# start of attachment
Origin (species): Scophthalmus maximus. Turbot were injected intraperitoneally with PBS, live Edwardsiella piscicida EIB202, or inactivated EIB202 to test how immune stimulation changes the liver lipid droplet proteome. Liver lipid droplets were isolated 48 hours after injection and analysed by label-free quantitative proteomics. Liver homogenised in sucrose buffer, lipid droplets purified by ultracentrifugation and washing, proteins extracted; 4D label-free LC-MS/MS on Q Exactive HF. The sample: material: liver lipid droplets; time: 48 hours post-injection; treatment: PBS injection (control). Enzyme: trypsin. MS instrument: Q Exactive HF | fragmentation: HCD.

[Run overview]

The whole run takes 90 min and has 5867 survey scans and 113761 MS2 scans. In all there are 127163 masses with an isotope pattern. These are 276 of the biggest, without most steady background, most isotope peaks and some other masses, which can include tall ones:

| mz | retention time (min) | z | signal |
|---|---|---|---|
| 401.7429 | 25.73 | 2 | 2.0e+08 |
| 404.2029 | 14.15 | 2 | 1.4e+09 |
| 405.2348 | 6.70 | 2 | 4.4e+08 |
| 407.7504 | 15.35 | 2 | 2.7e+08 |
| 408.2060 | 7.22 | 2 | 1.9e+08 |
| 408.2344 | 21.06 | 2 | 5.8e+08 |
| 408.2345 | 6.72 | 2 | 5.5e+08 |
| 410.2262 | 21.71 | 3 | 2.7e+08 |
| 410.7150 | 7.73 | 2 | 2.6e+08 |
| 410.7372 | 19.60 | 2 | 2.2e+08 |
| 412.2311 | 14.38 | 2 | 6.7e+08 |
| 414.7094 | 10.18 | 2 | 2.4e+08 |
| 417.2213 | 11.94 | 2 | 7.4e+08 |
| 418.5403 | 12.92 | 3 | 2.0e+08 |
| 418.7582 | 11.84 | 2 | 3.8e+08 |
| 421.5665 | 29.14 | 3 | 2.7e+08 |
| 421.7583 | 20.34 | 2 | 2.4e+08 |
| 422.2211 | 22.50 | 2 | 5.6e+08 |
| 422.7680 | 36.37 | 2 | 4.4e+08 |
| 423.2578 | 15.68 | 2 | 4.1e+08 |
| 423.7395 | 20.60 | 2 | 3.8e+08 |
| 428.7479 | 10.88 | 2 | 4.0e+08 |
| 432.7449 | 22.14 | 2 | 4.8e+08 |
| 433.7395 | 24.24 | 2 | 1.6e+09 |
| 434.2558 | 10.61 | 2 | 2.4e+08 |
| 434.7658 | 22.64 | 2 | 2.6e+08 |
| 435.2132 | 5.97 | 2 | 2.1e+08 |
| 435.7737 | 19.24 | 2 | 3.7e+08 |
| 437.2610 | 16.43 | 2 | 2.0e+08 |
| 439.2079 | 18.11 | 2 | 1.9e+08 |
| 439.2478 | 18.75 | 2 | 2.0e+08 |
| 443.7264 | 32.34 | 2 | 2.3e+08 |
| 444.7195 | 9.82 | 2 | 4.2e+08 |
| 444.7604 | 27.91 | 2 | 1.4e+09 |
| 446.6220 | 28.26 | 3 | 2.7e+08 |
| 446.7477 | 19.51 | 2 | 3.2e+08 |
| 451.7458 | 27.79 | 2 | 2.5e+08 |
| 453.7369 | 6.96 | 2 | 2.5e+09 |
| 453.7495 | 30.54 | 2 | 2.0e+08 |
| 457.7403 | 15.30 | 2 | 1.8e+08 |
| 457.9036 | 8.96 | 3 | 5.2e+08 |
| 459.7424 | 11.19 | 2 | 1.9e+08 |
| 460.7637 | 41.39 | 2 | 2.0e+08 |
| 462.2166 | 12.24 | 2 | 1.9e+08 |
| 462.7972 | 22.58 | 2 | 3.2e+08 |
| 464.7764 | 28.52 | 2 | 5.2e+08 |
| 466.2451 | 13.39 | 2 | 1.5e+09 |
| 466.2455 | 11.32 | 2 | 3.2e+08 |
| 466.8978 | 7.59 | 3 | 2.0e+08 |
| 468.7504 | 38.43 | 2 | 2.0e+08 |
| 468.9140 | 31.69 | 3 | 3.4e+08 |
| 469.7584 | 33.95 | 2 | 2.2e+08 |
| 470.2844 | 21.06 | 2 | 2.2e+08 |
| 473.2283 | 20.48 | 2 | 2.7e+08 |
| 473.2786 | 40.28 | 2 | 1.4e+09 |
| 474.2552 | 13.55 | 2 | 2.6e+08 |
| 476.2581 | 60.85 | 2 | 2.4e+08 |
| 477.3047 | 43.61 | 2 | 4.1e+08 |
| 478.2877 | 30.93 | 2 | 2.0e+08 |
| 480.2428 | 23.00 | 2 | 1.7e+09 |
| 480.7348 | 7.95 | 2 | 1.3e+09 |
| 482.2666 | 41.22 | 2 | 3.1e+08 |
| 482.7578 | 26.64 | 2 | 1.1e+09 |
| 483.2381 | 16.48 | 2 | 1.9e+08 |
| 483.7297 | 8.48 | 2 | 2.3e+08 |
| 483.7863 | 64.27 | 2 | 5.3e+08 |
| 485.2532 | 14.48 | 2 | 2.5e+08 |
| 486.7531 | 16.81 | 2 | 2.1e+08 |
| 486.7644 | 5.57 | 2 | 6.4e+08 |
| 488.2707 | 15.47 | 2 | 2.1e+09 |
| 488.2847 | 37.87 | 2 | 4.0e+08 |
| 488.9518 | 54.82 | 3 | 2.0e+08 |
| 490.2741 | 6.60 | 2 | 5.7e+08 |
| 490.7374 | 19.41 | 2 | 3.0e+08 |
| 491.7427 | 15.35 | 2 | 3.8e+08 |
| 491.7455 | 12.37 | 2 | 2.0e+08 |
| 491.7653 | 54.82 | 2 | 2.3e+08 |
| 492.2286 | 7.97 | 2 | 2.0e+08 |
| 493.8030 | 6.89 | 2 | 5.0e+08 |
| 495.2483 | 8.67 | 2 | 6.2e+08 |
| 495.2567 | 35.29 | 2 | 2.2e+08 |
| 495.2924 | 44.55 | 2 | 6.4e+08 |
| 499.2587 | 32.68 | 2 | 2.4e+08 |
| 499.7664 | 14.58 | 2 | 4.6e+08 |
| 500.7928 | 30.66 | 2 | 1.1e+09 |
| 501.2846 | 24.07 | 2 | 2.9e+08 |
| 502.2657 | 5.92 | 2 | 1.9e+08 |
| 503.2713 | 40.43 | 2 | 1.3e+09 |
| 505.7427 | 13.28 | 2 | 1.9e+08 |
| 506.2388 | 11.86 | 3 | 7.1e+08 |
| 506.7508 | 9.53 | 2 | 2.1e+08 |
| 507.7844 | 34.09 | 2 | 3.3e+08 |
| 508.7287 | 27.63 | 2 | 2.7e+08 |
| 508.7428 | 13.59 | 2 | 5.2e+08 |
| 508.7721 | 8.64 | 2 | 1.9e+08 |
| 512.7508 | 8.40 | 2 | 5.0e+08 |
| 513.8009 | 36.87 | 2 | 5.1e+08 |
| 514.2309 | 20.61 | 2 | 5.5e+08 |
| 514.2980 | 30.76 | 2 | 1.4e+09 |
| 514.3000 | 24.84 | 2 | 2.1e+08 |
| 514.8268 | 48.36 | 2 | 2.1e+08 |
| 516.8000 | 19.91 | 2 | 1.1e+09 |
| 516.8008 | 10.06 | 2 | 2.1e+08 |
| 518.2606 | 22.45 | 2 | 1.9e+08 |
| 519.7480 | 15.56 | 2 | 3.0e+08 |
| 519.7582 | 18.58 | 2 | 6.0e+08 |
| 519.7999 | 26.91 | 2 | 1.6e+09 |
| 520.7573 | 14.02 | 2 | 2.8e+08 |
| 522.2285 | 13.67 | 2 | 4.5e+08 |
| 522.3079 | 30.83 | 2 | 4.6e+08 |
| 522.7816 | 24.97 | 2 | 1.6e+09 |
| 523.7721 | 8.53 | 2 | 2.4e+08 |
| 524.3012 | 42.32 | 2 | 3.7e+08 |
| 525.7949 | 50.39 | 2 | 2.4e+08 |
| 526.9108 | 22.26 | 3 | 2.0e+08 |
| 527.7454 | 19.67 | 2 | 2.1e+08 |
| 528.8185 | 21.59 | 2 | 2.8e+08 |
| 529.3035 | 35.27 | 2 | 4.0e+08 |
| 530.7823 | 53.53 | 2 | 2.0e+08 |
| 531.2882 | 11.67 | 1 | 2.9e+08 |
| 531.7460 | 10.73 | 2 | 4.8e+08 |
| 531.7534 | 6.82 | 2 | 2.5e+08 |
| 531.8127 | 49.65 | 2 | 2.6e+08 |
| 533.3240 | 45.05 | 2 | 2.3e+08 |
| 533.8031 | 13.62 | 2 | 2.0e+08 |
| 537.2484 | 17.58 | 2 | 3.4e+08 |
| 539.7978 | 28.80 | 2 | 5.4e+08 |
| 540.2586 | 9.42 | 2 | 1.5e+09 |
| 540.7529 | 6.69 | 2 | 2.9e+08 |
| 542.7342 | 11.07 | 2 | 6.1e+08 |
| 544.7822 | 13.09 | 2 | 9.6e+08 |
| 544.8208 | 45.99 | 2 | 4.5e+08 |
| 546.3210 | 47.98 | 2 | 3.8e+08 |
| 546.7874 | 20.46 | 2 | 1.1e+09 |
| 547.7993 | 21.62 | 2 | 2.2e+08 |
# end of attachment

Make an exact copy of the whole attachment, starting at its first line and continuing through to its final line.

Origin (species): Scophthalmus maximus. Turbot were injected intraperitoneally with PBS, live Edwardsiella piscicida EIB202, or inactivated EIB202 to test how immune stimulation changes the liver lipid droplet proteome. Liver lipid droplets were isolated 48 hours after injection and analysed by label-free quantitative proteomics. Liver homogenised in sucrose buffer, lipid droplets purified by ultracentrifugation and washing, proteins extracted; 4D label-free LC-MS/MS on Q Exactive HF. The sample: material: liver lipid droplets; time: 48 hours post-injection; treatment: PBS injection (control). Enzyme: trypsin. MS instrument: Q Exactive HF | fragmentation: HCD.

[Run overview]

The whole run takes 90 min and has 5867 survey scans and 113761 MS2 scans. In all there are 127163 masses with an isotope pattern. These are 276 of the biggest, without most steady background, most isotope peaks and some other masses, which can include tall ones:

| mz | retention time (min) | z | signal |
|---|---|---|---|
| 401.7429 | 25.73 | 2 | 2.0e+08 |
| 404.2029 | 14.15 | 2 | 1.4e+09 |
| 405.2348 | 6.70 | 2 | 4.4e+08 |
| 407.7504 | 15.35 | 2 | 2.7e+08 |
| 408.2060 | 7.22 | 2 | 1.9e+08 |
| 408.2344 | 21.06 | 2 | 5.8e+08 |
| 408.2345 | 6.72 | 2 | 5.5e+08 |
| 410.2262 | 21.71 | 3 | 2.7e+08 |
| 410.7150 | 7.73 | 2 | 2.6e+08 |
| 410.7372 | 19.60 | 2 | 2.2e+08 |
| 412.2311 | 14.38 | 2 | 6.7e+08 |
| 414.7094 | 10.18 | 2 | 2.4e+08 |
| 417.2213 | 11.94 | 2 | 7.4e+08 |
| 418.5403 | 12.92 | 3 | 2.0e+08 |
| 418.7582 | 11.84 | 2 | 3.8e+08 |
| 421.5665 | 29.14 | 3 | 2.7e+08 |
| 421.7583 | 20.34 | 2 | 2.4e+08 |
| 422.2211 | 22.50 | 2 | 5.6e+08 |
| 422.7680 | 36.37 | 2 | 4.4e+08 |
| 423.2578 | 15.68 | 2 | 4.1e+08 |
| 423.7395 | 20.60 | 2 | 3.8e+08 |
| 428.7479 | 10.88 | 2 | 4.0e+08 |
| 432.7449 | 22.14 | 2 | 4.8e+08 |
| 433.7395 | 24.24 | 2 | 1.6e+09 |
| 434.2558 | 10.61 | 2 | 2.4e+08 |
| 434.7658 | 22.64 | 2 | 2.6e+08 |
| 435.2132 | 5.97 | 2 | 2.1e+08 |
| 435.7737 | 19.24 | 2 | 3.7e+08 |
| 437.2610 | 16.43 | 2 | 2.0e+08 |
| 439.2079 | 18.11 | 2 | 1.9e+08 |
| 439.2478 | 18.75 | 2 | 2.0e+08 |
| 443.7264 | 32.34 | 2 | 2.3e+08 |
| 444.7195 | 9.82 | 2 | 4.2e+08 |
| 444.7604 | 27.91 | 2 | 1.4e+09 |
| 446.6220 | 28.26 | 3 | 2.7e+08 |
| 446.7477 | 19.51 | 2 | 3.2e+08 |
| 451.7458 | 27.79 | 2 | 2.5e+08 |
| 453.7369 | 6.96 | 2 | 2.5e+09 |
| 453.7495 | 30.54 | 2 | 2.0e+08 |
| 457.7403 | 15.30 | 2 | 1.8e+08 |
| 457.9036 | 8.96 | 3 | 5.2e+08 |
| 459.7424 | 11.19 | 2 | 1.9e+08 |
| 460.7637 | 41.39 | 2 | 2.0e+08 |
| 462.2166 | 12.24 | 2 | 1.9e+08 |
| 462.7972 | 22.58 | 2 | 3.2e+08 |
| 464.7764 | 28.52 | 2 | 5.2e+08 |
| 466.2451 | 13.39 | 2 | 1.5e+09 |
| 466.2455 | 11.32 | 2 | 3.2e+08 |
| 466.8978 | 7.59 | 3 | 2.0e+08 |
| 468.7504 | 38.43 | 2 | 2.0e+08 |
| 468.9140 | 31.69 | 3 | 3.4e+08 |
| 469.7584 | 33.95 | 2 | 2.2e+08 |
| 470.2844 | 21.06 | 2 | 2.2e+08 |
| 473.2283 | 20.48 | 2 | 2.7e+08 |
| 473.2786 | 40.28 | 2 | 1.4e+09 |
| 474.2552 | 13.55 | 2 | 2.6e+08 |
| 476.2581 | 60.85 | 2 | 2.4e+08 |
| 477.3047 | 43.61 | 2 | 4.1e+08 |
| 478.2877 | 30.93 | 2 | 2.0e+08 |
| 480.2428 | 23.00 | 2 | 1.7e+09 |
| 480.7348 | 7.95 | 2 | 1.3e+09 |
| 482.2666 | 41.22 | 2 | 3.1e+08 |
| 482.7578 | 26.64 | 2 | 1.1e+09 |
| 483.2381 | 16.48 | 2 | 1.9e+08 |
| 483.7297 | 8.48 | 2 | 2.3e+08 |
| 483.7863 | 64.27 | 2 | 5.3e+08 |
| 485.2532 | 14.48 | 2 | 2.5e+08 |
| 486.7531 | 16.81 | 2 | 2.1e+08 |
| 486.7644 | 5.57 | 2 | 6.4e+08 |
| 488.2707 | 15.47 | 2 | 2.1e+09 |
| 488.2847 | 37.87 | 2 | 4.0e+08 |
| 488.9518 | 54.82 | 3 | 2.0e+08 |
| 490.2741 | 6.60 | 2 | 5.7e+08 |
| 490.7374 | 19.41 | 2 | 3.0e+08 |
| 491.7427 | 15.35 | 2 | 3.8e+08 |
| 491.7455 | 12.37 | 2 | 2.0e+08 |
| 491.7653 | 54.82 | 2 | 2.3e+08 |
| 492.2286 | 7.97 | 2 | 2.0e+08 |
| 493.8030 | 6.89 | 2 | 5.0e+08 |
| 495.2483 | 8.67 | 2 | 6.2e+08 |
| 495.2567 | 35.29 | 2 | 2.2e+08 |
| 495.2924 | 44.55 | 2 | 6.4e+08 |
| 499.2587 | 32.68 | 2 | 2.4e+08 |
| 499.7664 | 14.58 | 2 | 4.6e+08 |
| 500.7928 | 30.66 | 2 | 1.1e+09 |
| 501.2846 | 24.07 | 2 | 2.9e+08 |
| 502.2657 | 5.92 | 2 | 1.9e+08 |
| 503.2713 | 40.43 | 2 | 1.3e+09 |
| 505.7427 | 13.28 | 2 | 1.9e+08 |
| 506.2388 | 11.86 | 3 | 7.1e+08 |
| 506.7508 | 9.53 | 2 | 2.1e+08 |
| 507.7844 | 34.09 | 2 | 3.3e+08 |
| 508.7287 | 27.63 | 2 | 2.7e+08 |
| 508.7428 | 13.59 | 2 | 5.2e+08 |
| 508.7721 | 8.64 | 2 | 1.9e+08 |
| 512.7508 | 8.40 | 2 | 5.0e+08 |
| 513.8009 | 36.87 | 2 | 5.1e+08 |
| 514.2309 | 20.61 | 2 | 5.5e+08 |
| 514.2980 | 30.76 | 2 | 1.4e+09 |
| 514.3000 | 24.84 | 2 | 2.1e+08 |
| 514.8268 | 48.36 | 2 | 2.1e+08 |
| 516.8000 | 19.91 | 2 | 1.1e+09 |
| 516.8008 | 10.06 | 2 | 2.1e+08 |
| 518.2606 | 22.45 | 2 | 1.9e+08 |
| 519.7480 | 15.56 | 2 | 3.0e+08 |
| 519.7582 | 18.58 | 2 | 6.0e+08 |
| 519.7999 | 26.91 | 2 | 1.6e+09 |
| 520.7573 | 14.02 | 2 | 2.8e+08 |
| 522.2285 | 13.67 | 2 | 4.5e+08 |
| 522.3079 | 30.83 | 2 | 4.6e+08 |
| 522.7816 | 24.97 | 2 | 1.6e+09 |
| 523.7721 | 8.53 | 2 | 2.4e+08 |
| 524.3012 | 42.32 | 2 | 3.7e+08 |
| 525.7949 | 50.39 | 2 | 2.4e+08 |
| 526.9108 | 22.26 | 3 | 2.0e+08 |
| 527.7454 | 19.67 | 2 | 2.1e+08 |
| 528.8185 | 21.59 | 2 | 2.8e+08 |
| 529.3035 | 35.27 | 2 | 4.0e+08 |
| 530.7823 | 53.53 | 2 | 2.0e+08 |
| 531.2882 | 11.67 | 1 | 2.9e+08 |
| 531.7460 | 10.73 | 2 | 4.8e+08 |
| 531.7534 | 6.82 | 2 | 2.5e+08 |
| 531.8127 | 49.65 | 2 | 2.6e+08 |
| 533.3240 | 45.05 | 2 | 2.3e+08 |
| 533.8031 | 13.62 | 2 | 2.0e+08 |
| 537.2484 | 17.58 | 2 | 3.4e+08 |
| 539.7978 | 28.80 | 2 | 5.4e+08 |
| 540.2586 | 9.42 | 2 | 1.5e+09 |
| 540.7529 | 6.69 | 2 | 2.9e+08 |
| 542.7342 | 11.07 | 2 | 6.1e+08 |
| 544.7822 | 13.09 | 2 | 9.6e+08 |
| 544.8208 | 45.99 | 2 | 4.5e+08 |
| 546.3210 | 47.98 | 2 | 3.8e+08 |
| 546.7874 | 20.46 | 2 | 1.1e+09 |
| 547.7993 | 21.62 | 2 | 2.2e+08 |